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Matt Houghton – Boatrocker Distillers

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Boatroacker Distilling Jungle Gin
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Written by Gin Foundry

Ahead of Junipalooza Melbourne we’re playing catch-up with some of the down under distillers making their way to the Aussie version of the show. Here, we meet Mark Houghton, the co-founder of Boatrocker Brewers and distillers to talk shop and about some of the gins in the distillery’s fantastic range.

Let’s  talk logistics to kick this off in a three part opener… Hippocampus was based in West Australia, then moved to the Melbourne area merging with Boatrocker Brewers. Why the move, what was that like and how long did the transition take?

Great question! There were a number of logistical issues with running the distillery in a small space in Perth (approximately 1/10th the size of the current area), and with the founders of Hippocampus looking for a skilled operator to take over the production and management of the business, the opportunity to relocate to an award winning brewery with a dedicated barrel room and production space there was a lot of synergy that could be utilised to benefit both businesses.

The move itself was quite simple and the transition from production in Perth to Melbourne was only a month or so.

Nice and easy then! As you mentioned, you are a distillery but also brewers, does everyone in the team get to do both now, or is it a little more separate than that?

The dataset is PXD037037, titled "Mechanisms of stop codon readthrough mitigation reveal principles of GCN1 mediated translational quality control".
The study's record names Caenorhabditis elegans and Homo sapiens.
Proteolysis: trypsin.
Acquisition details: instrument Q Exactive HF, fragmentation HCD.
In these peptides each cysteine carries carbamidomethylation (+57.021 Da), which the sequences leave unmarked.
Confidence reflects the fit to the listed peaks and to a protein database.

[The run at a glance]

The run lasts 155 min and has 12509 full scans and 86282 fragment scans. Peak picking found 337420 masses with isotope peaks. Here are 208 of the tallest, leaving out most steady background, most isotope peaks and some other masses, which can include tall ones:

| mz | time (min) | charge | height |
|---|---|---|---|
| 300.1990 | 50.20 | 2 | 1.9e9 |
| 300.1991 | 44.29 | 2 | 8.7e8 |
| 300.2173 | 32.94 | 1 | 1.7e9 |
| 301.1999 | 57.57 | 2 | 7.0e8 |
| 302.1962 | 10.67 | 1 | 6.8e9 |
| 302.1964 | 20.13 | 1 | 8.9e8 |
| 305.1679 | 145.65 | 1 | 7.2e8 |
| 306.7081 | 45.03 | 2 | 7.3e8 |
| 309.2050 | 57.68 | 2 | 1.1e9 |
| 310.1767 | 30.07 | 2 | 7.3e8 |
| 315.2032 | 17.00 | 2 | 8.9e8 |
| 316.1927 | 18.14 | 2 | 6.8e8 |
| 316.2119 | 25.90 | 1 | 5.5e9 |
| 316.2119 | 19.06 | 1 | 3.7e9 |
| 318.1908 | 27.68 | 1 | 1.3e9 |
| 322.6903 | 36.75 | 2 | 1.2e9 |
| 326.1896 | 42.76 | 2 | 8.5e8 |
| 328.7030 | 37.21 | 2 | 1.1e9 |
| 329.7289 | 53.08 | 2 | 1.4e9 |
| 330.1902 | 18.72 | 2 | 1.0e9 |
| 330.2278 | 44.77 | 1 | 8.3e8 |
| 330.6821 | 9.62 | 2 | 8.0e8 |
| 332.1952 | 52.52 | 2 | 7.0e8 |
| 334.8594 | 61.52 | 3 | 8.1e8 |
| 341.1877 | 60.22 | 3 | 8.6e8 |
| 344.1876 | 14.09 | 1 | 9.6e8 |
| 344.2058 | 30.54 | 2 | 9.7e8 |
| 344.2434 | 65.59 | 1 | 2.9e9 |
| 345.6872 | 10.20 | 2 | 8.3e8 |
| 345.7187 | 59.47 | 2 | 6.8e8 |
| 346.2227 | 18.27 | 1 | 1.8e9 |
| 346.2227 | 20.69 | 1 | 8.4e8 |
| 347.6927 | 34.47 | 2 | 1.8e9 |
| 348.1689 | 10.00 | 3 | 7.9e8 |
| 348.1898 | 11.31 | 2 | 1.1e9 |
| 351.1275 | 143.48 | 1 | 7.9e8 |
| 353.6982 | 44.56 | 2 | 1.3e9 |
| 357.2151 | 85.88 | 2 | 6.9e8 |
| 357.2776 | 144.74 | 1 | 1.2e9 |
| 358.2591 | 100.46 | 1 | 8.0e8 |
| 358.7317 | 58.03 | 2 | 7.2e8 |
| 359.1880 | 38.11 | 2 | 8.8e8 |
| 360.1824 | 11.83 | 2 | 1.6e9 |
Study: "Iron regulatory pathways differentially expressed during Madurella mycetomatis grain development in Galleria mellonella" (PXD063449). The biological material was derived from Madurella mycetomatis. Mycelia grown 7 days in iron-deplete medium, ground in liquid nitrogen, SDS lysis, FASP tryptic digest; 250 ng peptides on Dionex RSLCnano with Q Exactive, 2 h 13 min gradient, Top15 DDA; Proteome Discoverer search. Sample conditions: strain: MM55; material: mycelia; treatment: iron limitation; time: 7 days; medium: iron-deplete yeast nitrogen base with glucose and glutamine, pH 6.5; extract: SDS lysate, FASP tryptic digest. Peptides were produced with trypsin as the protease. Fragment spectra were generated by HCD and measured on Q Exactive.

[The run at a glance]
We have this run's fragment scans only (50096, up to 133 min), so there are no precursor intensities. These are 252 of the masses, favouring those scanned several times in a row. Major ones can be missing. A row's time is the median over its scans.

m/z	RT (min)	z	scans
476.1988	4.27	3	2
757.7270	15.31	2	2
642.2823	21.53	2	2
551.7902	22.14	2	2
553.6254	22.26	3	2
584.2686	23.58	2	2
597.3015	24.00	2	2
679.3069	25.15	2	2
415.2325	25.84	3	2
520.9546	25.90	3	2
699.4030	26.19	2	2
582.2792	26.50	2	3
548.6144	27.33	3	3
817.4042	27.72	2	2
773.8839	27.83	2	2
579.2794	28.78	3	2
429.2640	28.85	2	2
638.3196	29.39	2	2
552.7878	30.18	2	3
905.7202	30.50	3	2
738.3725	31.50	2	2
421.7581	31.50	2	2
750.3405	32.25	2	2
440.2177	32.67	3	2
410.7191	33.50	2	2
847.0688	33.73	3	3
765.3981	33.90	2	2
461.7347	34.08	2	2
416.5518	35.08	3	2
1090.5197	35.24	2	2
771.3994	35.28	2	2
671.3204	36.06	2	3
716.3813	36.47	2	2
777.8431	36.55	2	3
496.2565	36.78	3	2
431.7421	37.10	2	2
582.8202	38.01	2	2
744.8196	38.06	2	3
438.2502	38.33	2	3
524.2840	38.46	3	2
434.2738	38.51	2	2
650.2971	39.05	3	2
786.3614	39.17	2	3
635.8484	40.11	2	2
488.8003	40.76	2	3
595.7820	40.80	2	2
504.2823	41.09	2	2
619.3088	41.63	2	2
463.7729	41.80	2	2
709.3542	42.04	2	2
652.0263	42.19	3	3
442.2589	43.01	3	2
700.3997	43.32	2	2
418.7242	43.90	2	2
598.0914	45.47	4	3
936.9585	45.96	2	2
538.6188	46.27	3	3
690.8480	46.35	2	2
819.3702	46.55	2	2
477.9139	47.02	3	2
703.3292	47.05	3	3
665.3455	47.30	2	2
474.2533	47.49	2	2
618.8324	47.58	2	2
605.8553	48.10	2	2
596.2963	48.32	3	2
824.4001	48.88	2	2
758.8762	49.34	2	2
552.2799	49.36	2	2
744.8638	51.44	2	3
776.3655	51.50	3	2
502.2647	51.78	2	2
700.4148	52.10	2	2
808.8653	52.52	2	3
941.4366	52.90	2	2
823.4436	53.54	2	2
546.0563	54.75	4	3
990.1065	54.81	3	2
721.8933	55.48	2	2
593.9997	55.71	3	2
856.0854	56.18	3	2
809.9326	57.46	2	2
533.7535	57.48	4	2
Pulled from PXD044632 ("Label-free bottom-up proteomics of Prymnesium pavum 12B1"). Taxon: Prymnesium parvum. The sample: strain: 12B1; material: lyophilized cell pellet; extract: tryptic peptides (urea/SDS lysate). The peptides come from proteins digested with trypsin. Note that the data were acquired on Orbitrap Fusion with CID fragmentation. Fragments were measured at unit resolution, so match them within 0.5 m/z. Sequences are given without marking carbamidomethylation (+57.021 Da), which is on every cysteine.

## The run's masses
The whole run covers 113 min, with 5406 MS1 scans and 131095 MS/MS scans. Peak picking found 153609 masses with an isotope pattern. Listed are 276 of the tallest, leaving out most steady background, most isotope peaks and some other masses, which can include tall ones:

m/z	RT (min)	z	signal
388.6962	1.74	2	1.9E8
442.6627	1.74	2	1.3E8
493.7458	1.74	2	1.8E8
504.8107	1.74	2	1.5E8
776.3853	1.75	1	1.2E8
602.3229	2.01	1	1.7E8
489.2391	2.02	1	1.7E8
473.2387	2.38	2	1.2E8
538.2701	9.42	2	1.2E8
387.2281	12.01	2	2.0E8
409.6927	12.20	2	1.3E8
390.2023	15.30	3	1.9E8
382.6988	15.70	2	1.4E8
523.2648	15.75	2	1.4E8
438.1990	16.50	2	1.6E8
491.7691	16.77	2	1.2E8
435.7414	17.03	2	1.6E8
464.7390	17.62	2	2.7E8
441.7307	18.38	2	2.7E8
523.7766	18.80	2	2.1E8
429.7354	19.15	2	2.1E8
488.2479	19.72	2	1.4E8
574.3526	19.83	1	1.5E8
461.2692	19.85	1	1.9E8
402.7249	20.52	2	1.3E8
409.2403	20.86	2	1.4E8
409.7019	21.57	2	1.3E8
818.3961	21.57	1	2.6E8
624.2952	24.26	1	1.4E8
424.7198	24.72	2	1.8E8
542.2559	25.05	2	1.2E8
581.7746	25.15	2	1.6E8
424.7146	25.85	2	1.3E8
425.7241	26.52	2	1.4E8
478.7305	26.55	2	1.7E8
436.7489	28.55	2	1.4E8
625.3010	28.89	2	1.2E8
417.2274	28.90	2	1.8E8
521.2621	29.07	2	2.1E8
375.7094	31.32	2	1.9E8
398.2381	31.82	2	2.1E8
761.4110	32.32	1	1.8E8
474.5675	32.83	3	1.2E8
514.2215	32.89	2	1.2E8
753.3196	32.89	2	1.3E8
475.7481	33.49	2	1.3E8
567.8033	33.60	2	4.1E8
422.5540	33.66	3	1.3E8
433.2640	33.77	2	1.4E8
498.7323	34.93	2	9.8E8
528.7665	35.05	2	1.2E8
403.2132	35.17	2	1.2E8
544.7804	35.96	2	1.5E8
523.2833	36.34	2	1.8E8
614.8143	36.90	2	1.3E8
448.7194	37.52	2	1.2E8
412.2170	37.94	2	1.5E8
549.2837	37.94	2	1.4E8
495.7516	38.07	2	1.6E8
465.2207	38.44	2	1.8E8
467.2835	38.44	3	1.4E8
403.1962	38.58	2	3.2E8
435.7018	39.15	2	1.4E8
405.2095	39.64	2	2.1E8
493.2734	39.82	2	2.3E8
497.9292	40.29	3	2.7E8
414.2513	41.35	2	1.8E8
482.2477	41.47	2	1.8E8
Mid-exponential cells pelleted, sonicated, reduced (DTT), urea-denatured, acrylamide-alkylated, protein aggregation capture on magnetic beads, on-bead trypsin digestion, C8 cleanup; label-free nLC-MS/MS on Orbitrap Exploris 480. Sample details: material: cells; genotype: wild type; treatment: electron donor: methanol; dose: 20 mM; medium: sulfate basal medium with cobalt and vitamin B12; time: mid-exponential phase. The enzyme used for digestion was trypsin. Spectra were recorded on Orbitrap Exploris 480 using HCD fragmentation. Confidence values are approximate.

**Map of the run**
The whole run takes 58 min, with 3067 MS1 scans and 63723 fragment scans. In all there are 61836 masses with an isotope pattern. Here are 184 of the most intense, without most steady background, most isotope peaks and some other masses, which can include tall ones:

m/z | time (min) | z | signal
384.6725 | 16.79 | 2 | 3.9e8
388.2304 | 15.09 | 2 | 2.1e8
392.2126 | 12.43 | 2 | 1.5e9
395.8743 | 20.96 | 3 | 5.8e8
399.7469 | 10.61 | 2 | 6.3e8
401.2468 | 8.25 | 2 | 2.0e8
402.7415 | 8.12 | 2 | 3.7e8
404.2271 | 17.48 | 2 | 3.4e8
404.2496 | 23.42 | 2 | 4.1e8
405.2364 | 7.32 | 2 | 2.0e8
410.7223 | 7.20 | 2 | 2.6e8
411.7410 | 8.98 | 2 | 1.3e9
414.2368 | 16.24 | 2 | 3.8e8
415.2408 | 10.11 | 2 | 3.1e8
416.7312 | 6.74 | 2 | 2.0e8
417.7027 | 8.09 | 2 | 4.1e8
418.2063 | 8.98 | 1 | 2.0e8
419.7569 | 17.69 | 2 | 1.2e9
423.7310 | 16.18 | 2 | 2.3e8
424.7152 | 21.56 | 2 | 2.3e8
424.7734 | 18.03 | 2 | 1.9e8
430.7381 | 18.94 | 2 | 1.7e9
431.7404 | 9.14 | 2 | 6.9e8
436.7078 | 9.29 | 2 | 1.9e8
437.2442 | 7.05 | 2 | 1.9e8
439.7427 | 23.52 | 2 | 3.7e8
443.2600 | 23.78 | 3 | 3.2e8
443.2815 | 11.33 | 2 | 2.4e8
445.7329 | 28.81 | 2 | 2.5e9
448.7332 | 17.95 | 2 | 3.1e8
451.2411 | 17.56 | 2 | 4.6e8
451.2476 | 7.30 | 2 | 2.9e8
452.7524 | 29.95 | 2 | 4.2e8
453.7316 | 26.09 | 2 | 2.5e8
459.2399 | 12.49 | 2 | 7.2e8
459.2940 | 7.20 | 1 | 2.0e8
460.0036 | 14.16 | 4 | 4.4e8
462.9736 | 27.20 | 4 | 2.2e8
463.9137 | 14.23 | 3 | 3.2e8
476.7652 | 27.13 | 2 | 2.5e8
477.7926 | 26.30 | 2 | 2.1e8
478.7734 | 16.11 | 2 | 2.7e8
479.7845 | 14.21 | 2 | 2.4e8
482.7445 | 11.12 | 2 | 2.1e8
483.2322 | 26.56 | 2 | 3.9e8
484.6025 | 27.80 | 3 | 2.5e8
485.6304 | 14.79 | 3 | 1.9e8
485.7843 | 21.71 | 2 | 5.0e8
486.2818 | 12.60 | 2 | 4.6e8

We’re all trained in how to run the still and to work in the brewery. Every team member has a good knowledge of both skill sets, however some are definitely more passionate or proficient in the separate streams. The key is for everyone to understand the flavours and contribute ideas to ensure the end product is delicious.

In terms of your spirits, how big is a batch for you guys and are you distilling gin every day?

Our batch size depends on the type of gin, but on average we’re looking at about 630 litres of dry gin. We’re not quite at a point of distilling every day, we need to make sure there’s time to package and produce other products as well.

What’s your favourite part of the cycle, the set up process, the distilling itself, the end result – is there a moment in particular you enjoy more than the rest?

The favourite part of distilling is coming up with a concept, working out what botanicals will work with what, and seeing the the final cut… It’s like watching a blockbuster movie, the excitement builds and builds, and then the finale! Always an amazing experience.

Always is, let’s talk about those “finale’s”. Are the Navy Strength Gin and the barrel aged gin the same recipe as the flagship Hippocampus Gin or did you create different liquids for both those variants?

The Navy Strength is a different recipe to the Dry Gin. The concept of the gin was to have a play with the idea of what would be consumed by the British Navy back in the day, an extra citrus kick to counteract scurvy plus other spices that would have been encountered along the spice route. To fulfil these ideas, the botanical load incorporated Earl Grey Tea, fresh pink grapefruit, fresh lemons and fresh oranges, plus hops (Citra and Amarillo) as well as green cardamom.